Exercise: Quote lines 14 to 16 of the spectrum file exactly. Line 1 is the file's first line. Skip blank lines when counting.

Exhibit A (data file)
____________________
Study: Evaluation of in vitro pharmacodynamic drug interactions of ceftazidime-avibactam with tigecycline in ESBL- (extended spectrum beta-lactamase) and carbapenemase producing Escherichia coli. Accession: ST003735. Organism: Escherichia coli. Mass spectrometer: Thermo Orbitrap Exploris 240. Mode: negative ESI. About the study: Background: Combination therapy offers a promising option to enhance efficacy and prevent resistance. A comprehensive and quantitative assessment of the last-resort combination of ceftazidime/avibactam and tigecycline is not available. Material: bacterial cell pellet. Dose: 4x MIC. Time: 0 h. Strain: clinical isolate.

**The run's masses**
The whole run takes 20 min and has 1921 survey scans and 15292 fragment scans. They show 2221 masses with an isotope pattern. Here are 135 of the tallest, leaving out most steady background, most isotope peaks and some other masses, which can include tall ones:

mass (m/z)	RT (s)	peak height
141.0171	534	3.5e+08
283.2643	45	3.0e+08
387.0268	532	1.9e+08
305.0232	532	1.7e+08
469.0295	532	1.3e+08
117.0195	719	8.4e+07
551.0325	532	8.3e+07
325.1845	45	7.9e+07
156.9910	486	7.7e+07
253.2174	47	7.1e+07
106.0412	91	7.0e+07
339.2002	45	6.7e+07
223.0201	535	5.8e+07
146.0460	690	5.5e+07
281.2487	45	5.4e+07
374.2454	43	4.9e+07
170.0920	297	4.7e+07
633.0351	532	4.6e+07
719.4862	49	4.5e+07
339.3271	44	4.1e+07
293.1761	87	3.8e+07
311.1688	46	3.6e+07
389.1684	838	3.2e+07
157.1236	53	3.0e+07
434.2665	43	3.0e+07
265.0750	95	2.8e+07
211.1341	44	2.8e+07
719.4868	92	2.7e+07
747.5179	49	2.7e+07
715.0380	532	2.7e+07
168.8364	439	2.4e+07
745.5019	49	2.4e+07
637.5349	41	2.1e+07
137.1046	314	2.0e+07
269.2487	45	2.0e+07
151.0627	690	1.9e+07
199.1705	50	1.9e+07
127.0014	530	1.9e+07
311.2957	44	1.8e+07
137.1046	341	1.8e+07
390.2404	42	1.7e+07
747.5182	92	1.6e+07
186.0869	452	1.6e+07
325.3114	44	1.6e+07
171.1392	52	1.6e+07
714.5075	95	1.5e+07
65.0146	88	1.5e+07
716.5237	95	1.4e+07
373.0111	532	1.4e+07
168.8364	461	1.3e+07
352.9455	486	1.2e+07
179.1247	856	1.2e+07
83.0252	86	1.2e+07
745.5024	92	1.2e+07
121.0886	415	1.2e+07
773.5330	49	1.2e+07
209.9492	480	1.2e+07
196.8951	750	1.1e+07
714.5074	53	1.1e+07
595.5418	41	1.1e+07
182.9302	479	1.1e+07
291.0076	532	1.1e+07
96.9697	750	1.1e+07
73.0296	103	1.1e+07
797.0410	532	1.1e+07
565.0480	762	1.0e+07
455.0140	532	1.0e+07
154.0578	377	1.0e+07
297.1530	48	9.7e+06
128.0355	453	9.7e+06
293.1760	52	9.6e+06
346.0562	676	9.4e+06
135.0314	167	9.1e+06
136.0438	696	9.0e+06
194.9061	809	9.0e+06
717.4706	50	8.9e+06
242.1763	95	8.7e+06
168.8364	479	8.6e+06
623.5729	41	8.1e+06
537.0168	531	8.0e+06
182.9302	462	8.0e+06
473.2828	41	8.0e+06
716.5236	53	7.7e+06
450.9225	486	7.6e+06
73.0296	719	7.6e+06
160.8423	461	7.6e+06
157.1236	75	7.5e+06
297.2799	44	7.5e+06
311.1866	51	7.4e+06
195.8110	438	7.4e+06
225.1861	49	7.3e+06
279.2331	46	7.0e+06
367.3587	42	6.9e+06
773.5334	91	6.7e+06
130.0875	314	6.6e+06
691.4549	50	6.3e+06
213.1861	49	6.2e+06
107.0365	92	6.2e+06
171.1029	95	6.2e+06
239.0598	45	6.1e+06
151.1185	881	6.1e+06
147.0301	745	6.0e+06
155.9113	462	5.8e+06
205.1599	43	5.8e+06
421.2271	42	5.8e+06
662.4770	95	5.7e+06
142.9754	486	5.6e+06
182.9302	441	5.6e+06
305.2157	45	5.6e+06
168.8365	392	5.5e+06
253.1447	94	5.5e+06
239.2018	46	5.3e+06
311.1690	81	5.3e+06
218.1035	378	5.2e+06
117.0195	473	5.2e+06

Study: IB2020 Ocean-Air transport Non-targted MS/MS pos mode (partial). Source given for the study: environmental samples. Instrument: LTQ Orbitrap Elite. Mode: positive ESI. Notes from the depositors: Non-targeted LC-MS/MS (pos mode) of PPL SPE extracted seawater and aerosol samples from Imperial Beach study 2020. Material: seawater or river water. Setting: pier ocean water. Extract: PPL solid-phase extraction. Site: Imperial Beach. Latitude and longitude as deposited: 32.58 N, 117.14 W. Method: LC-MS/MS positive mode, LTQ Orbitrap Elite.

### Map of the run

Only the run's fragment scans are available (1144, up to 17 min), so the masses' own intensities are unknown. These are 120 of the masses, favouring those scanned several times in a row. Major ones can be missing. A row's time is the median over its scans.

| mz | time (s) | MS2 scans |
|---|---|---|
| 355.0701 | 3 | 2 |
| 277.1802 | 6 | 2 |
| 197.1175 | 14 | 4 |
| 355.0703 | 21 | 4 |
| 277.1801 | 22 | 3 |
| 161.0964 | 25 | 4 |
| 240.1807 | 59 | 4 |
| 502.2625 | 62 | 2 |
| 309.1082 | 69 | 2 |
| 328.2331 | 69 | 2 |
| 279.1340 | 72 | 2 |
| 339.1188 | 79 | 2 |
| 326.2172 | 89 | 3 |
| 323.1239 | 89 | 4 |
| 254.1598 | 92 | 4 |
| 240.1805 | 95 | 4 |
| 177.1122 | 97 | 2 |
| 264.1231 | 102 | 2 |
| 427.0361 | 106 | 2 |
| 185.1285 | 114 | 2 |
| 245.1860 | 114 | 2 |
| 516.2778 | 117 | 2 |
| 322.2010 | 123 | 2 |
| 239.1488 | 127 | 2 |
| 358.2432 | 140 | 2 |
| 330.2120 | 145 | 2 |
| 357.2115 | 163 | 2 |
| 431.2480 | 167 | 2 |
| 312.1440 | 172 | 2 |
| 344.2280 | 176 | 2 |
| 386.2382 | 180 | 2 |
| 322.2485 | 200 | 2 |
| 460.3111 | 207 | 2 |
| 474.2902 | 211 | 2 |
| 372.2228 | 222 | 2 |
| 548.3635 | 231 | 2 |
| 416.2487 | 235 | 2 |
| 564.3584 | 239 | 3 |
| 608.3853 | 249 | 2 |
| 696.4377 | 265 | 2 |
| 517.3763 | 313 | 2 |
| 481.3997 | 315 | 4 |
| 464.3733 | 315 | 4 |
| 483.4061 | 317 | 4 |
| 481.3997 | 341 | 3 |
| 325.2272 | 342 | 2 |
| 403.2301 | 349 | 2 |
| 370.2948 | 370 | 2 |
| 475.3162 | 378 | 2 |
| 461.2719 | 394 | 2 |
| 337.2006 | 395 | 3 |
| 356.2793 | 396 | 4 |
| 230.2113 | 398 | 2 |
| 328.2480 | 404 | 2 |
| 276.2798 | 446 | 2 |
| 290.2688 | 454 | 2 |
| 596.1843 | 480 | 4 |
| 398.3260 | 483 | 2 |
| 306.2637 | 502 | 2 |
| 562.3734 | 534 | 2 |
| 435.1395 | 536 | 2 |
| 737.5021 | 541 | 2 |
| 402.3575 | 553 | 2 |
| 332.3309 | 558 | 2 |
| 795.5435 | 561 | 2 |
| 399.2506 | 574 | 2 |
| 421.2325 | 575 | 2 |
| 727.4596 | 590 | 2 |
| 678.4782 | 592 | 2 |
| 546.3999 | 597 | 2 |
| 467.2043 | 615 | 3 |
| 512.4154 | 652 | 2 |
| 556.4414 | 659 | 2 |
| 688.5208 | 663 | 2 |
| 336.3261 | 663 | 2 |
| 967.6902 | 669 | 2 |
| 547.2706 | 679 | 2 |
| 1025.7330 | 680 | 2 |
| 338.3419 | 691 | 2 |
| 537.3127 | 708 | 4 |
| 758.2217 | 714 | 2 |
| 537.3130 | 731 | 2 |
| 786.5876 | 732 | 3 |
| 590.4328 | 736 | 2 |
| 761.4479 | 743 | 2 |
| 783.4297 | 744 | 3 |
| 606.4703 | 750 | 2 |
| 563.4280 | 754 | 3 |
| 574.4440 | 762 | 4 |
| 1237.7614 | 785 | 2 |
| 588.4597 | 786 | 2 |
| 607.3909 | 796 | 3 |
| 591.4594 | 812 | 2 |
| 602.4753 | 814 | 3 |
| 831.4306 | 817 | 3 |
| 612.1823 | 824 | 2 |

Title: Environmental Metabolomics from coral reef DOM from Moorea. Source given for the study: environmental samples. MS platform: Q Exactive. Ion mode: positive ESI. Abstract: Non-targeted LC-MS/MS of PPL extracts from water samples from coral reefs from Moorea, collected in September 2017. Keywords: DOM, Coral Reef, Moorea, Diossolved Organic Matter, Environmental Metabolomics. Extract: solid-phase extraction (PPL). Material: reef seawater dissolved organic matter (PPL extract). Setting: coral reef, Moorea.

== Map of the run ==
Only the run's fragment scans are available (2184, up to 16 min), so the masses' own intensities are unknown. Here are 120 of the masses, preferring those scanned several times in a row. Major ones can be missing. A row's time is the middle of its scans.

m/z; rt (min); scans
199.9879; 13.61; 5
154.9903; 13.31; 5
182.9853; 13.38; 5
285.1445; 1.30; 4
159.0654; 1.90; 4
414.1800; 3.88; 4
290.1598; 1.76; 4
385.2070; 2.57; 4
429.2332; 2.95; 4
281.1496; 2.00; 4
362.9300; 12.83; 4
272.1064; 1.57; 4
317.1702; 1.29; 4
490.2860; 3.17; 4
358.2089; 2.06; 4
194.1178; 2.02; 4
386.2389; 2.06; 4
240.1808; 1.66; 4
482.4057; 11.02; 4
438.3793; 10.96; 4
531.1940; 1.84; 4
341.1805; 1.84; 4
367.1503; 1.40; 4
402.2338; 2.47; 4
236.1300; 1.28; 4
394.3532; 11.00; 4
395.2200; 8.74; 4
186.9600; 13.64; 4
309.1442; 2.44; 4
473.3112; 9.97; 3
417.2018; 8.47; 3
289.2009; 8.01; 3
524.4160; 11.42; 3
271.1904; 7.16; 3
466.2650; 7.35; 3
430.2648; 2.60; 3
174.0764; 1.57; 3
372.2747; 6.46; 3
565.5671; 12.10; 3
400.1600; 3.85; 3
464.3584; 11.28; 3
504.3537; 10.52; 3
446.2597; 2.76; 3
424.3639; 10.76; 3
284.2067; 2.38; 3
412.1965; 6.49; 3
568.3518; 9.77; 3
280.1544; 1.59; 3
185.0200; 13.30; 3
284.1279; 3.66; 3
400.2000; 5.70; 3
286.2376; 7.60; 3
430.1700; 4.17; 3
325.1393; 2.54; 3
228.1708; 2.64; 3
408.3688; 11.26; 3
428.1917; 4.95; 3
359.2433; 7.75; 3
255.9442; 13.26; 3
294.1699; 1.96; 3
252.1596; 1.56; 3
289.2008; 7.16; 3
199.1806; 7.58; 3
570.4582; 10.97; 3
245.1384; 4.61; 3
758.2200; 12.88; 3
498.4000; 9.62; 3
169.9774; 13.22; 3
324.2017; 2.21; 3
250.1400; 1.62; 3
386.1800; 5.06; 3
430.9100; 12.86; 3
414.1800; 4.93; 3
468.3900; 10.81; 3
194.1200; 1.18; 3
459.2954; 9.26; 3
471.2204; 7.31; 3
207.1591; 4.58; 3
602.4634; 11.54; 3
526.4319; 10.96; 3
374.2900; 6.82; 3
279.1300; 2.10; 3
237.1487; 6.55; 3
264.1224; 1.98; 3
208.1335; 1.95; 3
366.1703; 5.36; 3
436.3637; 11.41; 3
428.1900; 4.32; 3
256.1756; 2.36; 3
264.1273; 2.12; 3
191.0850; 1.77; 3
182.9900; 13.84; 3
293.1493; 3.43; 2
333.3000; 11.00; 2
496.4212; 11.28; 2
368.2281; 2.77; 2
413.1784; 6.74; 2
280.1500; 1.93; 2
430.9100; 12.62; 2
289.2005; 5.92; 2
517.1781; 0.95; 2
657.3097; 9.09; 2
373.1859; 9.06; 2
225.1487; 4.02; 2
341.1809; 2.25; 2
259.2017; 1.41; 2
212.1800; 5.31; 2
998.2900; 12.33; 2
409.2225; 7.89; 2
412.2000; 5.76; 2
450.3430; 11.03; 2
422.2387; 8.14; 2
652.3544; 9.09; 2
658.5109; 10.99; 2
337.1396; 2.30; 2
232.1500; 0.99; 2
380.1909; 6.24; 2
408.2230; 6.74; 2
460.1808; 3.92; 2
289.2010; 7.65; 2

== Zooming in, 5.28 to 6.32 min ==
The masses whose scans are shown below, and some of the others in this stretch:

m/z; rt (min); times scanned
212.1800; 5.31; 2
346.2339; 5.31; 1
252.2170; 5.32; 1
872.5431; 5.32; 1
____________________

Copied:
253.2174	47	7.1e+07
106.0412	91	7.0e+07
339.2002	45	6.7e+07